Damnit, Wolfenstein, You Have to Earn a Moral Dilemma!

Ok, so I’m still playing Wolfenstein: New Order from time to time. In previous blog, I mentioned enjoying killing Nazis, due to the lack of moral ambiguity. Of course, I simply assumed the lack of ambiguity. A recent post by the makers of the game, which said “Make America Nazi-Free Again” apparently upset people who … Continue reading “Damnit, Wolfenstein, You Have to Earn a Moral Dilemma!”

Fallout Dilemmas Part 2-Silver Shroud

In a previous post, I discussed my dilemma with Pickman, an NPC that led me to wonder what choice to make regarding his existence. Today, I want to look into another dilemma the game created for my character that is trying to be roughly moral. Spoilers ahead! Again, I shall avoid main plot spoilers, but … Continue reading “Fallout Dilemmas Part 2-Silver Shroud”

Fallout 4 Dilemmas Part 1- Pickman

Time for some applied ethics in actual games. This is part 1 of an ongoing series about Fallout 4. There will be spoilers in these posts. I will try to avoid spoilers that focus on the main plot of the game by focusing on choices made in side quests as well as one-off events that … Continue reading “Fallout 4 Dilemmas Part 1- Pickman”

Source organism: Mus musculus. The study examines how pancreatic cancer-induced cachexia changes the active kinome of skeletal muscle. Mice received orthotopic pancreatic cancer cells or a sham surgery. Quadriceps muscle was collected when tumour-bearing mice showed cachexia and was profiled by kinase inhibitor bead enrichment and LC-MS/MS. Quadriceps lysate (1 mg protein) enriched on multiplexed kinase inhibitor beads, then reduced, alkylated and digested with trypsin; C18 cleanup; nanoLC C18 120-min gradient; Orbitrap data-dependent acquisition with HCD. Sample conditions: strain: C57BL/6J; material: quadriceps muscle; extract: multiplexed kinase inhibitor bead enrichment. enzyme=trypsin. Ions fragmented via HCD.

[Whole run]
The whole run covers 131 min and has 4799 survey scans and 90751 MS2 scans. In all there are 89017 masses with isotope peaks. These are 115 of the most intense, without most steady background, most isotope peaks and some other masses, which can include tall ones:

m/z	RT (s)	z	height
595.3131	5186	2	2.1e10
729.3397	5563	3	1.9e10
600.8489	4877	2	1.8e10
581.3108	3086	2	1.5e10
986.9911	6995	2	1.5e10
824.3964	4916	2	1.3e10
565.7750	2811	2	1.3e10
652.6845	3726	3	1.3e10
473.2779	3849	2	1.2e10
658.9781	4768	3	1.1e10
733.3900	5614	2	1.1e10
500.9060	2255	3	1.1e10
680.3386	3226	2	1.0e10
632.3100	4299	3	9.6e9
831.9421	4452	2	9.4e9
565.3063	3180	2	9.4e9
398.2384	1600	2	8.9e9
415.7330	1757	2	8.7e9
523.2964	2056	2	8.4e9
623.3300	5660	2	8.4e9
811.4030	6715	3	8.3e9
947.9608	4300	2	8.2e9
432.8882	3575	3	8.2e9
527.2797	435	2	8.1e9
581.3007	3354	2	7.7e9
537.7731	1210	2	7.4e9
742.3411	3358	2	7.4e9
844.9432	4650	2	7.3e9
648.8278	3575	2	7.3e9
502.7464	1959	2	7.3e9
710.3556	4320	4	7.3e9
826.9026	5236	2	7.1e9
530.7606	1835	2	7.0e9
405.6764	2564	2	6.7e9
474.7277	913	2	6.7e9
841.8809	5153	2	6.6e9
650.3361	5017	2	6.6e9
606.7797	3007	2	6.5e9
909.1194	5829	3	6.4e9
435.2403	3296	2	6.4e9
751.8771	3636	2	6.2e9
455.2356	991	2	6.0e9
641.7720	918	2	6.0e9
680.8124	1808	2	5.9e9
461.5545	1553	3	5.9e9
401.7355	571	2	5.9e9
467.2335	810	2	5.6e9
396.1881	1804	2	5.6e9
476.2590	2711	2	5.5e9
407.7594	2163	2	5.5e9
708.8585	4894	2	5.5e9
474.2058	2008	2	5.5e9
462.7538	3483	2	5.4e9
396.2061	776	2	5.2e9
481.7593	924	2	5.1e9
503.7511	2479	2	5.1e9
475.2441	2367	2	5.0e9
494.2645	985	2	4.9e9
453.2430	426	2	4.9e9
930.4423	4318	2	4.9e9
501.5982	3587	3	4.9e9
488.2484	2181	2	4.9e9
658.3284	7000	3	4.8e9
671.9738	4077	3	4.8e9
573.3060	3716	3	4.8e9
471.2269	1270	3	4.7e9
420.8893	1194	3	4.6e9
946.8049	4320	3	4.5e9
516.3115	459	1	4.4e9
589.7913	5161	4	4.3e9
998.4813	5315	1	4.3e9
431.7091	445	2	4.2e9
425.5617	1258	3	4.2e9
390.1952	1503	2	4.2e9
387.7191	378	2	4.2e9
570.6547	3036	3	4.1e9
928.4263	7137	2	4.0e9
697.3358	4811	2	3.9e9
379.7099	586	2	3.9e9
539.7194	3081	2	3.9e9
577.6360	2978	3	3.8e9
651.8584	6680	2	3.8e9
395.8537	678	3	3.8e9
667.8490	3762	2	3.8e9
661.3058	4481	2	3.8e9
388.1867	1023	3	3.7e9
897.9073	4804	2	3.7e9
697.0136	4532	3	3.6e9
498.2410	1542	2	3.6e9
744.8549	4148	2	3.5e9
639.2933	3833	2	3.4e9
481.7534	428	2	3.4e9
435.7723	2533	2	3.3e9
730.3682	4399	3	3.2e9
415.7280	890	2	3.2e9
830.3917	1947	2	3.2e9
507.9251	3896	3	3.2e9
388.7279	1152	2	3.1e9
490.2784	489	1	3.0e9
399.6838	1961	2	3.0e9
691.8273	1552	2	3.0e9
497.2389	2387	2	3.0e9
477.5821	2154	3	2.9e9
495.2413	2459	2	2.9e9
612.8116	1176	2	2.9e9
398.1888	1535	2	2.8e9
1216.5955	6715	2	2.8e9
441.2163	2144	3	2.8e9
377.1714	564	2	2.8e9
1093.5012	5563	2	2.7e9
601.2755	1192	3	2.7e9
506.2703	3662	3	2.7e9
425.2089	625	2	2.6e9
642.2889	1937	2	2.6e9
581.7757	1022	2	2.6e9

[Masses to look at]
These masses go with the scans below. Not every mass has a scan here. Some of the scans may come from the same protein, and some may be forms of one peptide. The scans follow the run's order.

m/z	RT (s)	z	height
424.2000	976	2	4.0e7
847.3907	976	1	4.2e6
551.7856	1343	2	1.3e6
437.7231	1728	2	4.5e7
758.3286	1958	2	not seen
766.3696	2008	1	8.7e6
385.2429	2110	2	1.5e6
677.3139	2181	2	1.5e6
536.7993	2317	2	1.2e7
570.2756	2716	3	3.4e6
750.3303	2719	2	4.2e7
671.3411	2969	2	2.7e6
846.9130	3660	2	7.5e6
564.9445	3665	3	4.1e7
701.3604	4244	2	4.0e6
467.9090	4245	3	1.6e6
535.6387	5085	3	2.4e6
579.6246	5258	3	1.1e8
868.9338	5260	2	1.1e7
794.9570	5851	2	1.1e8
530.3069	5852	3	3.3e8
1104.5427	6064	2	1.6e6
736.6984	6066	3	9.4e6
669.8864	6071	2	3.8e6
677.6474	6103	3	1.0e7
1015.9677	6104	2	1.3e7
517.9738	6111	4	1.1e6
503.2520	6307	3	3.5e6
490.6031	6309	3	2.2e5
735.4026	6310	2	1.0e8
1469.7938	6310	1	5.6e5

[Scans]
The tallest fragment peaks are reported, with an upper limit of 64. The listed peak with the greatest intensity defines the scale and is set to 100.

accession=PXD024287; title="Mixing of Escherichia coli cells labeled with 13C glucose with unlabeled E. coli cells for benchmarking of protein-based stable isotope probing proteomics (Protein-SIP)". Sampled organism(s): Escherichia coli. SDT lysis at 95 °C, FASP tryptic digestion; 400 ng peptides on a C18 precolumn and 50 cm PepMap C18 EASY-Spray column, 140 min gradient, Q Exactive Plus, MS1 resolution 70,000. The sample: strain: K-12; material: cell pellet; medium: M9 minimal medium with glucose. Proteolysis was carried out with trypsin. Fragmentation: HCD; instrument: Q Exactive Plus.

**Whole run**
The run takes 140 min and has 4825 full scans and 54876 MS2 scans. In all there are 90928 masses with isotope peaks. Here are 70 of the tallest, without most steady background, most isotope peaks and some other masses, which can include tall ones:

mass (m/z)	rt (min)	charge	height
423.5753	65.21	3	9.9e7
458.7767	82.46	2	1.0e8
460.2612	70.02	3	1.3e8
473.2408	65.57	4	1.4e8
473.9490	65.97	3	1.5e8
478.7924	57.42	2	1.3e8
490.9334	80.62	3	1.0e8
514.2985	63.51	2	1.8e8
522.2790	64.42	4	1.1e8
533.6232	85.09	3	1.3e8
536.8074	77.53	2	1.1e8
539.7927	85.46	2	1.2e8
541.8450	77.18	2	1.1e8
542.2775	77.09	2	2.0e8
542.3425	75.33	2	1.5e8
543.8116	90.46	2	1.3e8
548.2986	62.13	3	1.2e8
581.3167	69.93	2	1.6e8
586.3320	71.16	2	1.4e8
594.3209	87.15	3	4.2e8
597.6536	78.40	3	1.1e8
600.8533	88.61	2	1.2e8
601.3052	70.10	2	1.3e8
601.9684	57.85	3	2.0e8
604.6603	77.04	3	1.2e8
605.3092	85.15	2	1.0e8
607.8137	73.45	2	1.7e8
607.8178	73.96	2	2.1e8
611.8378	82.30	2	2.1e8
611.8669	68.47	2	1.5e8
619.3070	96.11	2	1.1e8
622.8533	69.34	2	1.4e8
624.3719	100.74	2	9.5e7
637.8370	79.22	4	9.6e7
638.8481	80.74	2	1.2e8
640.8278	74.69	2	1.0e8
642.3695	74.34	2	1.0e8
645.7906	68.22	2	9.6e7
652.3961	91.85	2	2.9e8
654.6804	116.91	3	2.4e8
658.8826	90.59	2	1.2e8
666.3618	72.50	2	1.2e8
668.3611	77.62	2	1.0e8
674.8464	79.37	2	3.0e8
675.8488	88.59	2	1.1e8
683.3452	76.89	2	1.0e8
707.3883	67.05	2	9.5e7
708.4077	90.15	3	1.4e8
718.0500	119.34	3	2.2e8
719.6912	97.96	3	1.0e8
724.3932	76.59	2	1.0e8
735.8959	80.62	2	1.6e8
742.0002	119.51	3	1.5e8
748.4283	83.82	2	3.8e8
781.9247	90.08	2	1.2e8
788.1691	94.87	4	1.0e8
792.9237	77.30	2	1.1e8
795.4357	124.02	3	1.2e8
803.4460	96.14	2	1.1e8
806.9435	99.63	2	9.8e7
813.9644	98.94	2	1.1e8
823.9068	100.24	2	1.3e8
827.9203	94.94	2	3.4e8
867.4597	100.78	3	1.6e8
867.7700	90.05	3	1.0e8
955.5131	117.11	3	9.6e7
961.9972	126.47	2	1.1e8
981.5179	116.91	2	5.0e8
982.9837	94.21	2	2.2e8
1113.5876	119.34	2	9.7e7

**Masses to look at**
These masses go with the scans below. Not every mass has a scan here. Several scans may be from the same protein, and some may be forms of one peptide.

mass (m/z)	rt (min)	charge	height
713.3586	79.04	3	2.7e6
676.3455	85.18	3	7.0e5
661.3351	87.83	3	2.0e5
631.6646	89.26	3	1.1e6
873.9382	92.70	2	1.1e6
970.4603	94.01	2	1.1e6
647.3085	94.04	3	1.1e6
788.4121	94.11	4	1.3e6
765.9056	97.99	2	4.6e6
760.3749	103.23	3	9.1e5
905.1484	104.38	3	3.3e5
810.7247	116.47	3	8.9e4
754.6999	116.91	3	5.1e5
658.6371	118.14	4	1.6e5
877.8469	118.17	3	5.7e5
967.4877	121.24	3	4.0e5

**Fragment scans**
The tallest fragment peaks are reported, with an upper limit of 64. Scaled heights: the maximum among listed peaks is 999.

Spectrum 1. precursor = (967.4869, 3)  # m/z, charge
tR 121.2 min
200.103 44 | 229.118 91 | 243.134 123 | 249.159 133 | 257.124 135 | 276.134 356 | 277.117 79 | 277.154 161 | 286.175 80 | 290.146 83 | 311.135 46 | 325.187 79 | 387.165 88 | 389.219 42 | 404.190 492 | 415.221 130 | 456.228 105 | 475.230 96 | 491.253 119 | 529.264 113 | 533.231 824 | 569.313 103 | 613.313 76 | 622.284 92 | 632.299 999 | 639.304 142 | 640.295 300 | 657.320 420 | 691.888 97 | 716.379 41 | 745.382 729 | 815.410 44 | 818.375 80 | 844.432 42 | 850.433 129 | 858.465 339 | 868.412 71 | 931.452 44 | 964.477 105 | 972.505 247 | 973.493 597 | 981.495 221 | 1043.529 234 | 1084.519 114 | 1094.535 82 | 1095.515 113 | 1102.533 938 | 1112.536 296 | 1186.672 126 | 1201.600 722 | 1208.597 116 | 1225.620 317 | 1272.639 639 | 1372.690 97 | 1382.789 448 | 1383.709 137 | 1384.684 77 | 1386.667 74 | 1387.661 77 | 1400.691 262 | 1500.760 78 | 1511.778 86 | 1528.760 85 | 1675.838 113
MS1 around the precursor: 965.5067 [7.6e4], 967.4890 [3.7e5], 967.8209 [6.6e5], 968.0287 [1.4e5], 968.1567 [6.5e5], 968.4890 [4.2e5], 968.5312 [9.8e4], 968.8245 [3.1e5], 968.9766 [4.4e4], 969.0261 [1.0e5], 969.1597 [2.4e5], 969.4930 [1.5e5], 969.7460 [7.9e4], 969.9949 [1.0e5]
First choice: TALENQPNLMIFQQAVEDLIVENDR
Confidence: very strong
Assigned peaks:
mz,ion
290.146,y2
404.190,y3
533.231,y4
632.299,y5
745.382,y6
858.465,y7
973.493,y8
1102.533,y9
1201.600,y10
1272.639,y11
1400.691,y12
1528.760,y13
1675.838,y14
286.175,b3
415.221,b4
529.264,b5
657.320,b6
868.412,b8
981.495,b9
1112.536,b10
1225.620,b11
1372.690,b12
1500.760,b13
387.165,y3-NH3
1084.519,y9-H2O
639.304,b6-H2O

Tyranny: Playing as a minion of the Big Bad

So, I’m a sucker for roleplaying games of all sorts; always have been. I played the first Final Fantasy, back when it really seemed like it might be the last one! Now there are 37, I believe….But I also really enjoy the kind of roleplaying games that allow you to make choices in how you … Continue reading “Tyranny: Playing as a minion of the Big Bad”

Pillars of Eternity uses the Trolley Problem

In a previous post I mentioned that I really like how Obsidian Entertainment approaches ethics in their game, Pillars of Eternity. However, they are not content to rest on an excellent virtue ethics system that tracks how your character reacts to situations. They also present you with moral dilemmas that are often quite difficult to … Continue reading “Pillars of Eternity uses the Trolley Problem”